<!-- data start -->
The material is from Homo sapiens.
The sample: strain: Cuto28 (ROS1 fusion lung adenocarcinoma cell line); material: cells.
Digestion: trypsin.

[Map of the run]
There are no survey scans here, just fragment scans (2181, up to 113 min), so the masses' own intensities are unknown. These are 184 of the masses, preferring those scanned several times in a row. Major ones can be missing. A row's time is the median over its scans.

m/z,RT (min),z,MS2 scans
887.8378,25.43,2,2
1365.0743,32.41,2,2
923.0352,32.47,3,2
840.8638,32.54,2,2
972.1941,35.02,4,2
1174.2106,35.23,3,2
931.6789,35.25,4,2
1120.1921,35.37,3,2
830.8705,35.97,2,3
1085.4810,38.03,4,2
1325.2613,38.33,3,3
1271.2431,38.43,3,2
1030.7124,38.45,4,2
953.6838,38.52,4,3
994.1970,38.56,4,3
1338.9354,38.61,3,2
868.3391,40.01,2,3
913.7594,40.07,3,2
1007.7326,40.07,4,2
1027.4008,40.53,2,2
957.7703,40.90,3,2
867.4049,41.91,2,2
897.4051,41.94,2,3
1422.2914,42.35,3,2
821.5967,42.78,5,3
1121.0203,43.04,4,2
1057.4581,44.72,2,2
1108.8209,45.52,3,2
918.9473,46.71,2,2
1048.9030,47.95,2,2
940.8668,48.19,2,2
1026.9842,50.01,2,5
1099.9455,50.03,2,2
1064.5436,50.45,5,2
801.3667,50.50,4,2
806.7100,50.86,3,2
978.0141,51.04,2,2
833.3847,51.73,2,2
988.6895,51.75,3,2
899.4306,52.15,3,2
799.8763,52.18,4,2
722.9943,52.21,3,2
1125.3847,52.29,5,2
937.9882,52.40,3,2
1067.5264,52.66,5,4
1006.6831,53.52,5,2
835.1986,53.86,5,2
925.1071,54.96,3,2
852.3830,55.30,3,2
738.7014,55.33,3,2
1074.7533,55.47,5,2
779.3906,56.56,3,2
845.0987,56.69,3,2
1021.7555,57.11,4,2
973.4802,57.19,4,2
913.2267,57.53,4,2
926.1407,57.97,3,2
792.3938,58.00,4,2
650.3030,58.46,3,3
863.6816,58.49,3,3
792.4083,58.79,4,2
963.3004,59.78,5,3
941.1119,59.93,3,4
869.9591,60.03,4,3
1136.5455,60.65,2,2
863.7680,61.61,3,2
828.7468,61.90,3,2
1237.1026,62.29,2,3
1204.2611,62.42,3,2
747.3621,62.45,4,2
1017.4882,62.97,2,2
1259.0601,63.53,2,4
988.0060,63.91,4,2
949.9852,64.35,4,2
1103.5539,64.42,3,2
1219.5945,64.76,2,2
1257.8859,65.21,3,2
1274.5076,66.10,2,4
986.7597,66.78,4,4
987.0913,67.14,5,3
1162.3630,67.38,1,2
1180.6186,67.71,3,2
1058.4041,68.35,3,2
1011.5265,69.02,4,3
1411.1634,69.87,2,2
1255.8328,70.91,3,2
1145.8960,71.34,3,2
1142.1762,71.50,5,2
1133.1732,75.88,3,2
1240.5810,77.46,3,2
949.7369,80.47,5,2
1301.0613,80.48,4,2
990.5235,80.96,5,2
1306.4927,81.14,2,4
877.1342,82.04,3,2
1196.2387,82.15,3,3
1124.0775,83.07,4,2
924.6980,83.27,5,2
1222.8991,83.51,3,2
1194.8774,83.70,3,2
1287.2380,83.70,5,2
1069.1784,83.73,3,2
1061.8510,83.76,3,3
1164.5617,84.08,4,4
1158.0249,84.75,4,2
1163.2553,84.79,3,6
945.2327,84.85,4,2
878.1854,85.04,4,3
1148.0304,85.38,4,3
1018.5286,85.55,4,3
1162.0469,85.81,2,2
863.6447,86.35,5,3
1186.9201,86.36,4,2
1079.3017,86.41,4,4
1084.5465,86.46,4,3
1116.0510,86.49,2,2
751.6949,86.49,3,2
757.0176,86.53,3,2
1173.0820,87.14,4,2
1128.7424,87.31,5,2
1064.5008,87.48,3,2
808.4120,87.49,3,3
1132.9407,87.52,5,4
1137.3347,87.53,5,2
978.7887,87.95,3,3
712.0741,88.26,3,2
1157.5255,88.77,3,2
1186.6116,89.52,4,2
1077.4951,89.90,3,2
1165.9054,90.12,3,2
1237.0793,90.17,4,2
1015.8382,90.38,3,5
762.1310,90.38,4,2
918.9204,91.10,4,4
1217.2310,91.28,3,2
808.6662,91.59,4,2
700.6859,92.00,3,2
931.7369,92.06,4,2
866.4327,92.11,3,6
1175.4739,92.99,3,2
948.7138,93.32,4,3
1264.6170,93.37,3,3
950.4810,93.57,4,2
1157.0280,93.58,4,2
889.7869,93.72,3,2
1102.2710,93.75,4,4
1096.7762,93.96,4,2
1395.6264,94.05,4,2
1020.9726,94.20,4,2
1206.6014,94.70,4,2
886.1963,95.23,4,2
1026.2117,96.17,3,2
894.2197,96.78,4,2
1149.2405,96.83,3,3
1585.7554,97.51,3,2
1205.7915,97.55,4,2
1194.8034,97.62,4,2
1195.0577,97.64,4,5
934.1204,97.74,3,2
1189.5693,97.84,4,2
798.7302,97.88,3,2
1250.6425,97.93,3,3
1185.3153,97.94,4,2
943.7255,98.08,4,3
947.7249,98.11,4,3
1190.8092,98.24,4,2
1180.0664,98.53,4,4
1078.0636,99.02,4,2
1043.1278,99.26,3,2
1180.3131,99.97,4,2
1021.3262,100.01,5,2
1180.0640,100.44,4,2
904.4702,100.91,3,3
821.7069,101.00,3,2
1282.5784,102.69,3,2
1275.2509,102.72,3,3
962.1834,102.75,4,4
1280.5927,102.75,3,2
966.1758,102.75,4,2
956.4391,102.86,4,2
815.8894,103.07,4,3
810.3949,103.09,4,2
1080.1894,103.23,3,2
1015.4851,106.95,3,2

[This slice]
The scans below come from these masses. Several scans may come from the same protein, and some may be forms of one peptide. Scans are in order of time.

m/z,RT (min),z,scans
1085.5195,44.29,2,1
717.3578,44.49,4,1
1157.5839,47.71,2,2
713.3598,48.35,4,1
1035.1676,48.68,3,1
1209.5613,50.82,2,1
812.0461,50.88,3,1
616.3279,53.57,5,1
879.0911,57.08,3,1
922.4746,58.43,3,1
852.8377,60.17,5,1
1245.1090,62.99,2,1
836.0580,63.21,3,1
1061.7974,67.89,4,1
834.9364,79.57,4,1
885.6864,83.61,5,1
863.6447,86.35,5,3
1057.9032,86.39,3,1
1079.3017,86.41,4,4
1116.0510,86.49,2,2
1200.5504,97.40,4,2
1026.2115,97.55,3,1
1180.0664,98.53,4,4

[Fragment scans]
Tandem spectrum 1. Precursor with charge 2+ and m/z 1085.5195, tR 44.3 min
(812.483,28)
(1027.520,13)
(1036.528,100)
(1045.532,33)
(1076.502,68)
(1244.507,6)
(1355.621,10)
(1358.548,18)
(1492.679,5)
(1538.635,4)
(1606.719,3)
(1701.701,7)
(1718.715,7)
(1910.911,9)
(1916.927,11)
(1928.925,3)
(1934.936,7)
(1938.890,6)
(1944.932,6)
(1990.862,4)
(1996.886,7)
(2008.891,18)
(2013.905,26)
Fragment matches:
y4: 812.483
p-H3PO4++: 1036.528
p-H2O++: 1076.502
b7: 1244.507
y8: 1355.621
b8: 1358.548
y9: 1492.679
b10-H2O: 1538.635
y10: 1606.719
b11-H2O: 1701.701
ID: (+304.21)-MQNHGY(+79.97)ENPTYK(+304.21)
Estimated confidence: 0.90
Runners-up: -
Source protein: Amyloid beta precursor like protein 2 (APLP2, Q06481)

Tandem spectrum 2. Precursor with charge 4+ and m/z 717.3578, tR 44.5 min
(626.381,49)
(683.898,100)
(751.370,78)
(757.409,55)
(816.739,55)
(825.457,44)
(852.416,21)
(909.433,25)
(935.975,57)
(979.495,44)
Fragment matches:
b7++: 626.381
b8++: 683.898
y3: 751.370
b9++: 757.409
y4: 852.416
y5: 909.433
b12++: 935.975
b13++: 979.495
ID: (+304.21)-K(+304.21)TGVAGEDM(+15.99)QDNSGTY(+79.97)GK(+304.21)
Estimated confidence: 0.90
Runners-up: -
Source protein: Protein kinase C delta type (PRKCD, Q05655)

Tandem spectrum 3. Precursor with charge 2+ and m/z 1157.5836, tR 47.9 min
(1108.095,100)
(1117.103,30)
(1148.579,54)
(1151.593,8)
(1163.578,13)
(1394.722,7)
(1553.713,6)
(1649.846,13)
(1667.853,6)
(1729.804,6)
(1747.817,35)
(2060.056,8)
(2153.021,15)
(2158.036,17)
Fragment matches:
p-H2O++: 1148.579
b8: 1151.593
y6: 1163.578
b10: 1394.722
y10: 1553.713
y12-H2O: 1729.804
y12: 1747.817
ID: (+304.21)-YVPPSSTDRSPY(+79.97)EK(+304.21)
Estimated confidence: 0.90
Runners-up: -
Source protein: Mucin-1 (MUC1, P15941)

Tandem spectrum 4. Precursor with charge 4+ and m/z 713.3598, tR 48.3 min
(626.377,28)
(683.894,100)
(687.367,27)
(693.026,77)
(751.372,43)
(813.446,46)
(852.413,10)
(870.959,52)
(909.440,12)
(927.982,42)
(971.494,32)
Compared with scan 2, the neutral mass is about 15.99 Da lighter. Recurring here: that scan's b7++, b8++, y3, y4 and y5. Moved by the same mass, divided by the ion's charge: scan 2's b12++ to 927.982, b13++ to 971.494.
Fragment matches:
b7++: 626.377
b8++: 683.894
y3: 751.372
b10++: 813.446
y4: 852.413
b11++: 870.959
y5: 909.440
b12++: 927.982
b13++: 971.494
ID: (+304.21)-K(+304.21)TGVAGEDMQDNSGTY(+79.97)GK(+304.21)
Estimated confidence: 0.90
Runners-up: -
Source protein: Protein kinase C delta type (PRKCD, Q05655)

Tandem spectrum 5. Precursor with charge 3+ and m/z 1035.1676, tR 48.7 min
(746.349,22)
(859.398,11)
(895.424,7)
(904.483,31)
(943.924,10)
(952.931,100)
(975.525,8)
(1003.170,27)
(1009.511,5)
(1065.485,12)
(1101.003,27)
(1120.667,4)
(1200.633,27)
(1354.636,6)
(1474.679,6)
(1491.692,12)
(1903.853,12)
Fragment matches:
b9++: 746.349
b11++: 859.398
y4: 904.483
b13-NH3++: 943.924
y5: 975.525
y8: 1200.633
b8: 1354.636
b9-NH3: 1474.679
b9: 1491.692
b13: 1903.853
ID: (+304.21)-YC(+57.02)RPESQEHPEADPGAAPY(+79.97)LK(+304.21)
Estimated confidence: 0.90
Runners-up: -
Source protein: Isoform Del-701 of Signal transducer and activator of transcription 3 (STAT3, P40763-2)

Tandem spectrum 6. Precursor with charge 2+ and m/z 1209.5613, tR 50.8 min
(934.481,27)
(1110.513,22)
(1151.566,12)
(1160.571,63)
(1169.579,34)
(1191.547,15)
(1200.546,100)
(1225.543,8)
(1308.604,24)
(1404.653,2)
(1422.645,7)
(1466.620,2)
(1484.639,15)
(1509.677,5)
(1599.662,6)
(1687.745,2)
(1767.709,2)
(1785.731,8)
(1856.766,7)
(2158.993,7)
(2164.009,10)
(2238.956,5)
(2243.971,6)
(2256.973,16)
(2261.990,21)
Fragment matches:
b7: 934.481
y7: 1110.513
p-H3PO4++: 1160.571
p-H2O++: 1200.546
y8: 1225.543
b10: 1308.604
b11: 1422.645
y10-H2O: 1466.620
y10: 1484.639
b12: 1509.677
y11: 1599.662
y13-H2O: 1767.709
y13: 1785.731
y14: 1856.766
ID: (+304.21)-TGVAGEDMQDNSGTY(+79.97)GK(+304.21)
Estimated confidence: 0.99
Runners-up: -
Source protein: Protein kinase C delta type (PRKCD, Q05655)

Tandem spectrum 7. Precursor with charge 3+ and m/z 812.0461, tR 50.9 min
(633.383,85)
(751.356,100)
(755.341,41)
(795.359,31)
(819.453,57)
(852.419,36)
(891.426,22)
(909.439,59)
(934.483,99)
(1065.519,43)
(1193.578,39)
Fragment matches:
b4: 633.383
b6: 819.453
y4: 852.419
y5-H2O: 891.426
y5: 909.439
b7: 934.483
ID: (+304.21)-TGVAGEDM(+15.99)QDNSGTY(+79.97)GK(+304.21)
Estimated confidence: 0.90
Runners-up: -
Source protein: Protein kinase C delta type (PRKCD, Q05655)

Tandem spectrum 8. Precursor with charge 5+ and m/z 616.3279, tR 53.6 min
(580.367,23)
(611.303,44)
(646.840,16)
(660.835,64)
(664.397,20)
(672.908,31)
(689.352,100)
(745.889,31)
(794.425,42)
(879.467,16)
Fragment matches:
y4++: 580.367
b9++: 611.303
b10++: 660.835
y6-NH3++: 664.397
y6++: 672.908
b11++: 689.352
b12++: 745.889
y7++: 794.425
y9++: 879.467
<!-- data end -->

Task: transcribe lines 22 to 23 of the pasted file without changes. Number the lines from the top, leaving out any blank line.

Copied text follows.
1338.9354,38.61,3,2
868.3391,40.01,2,3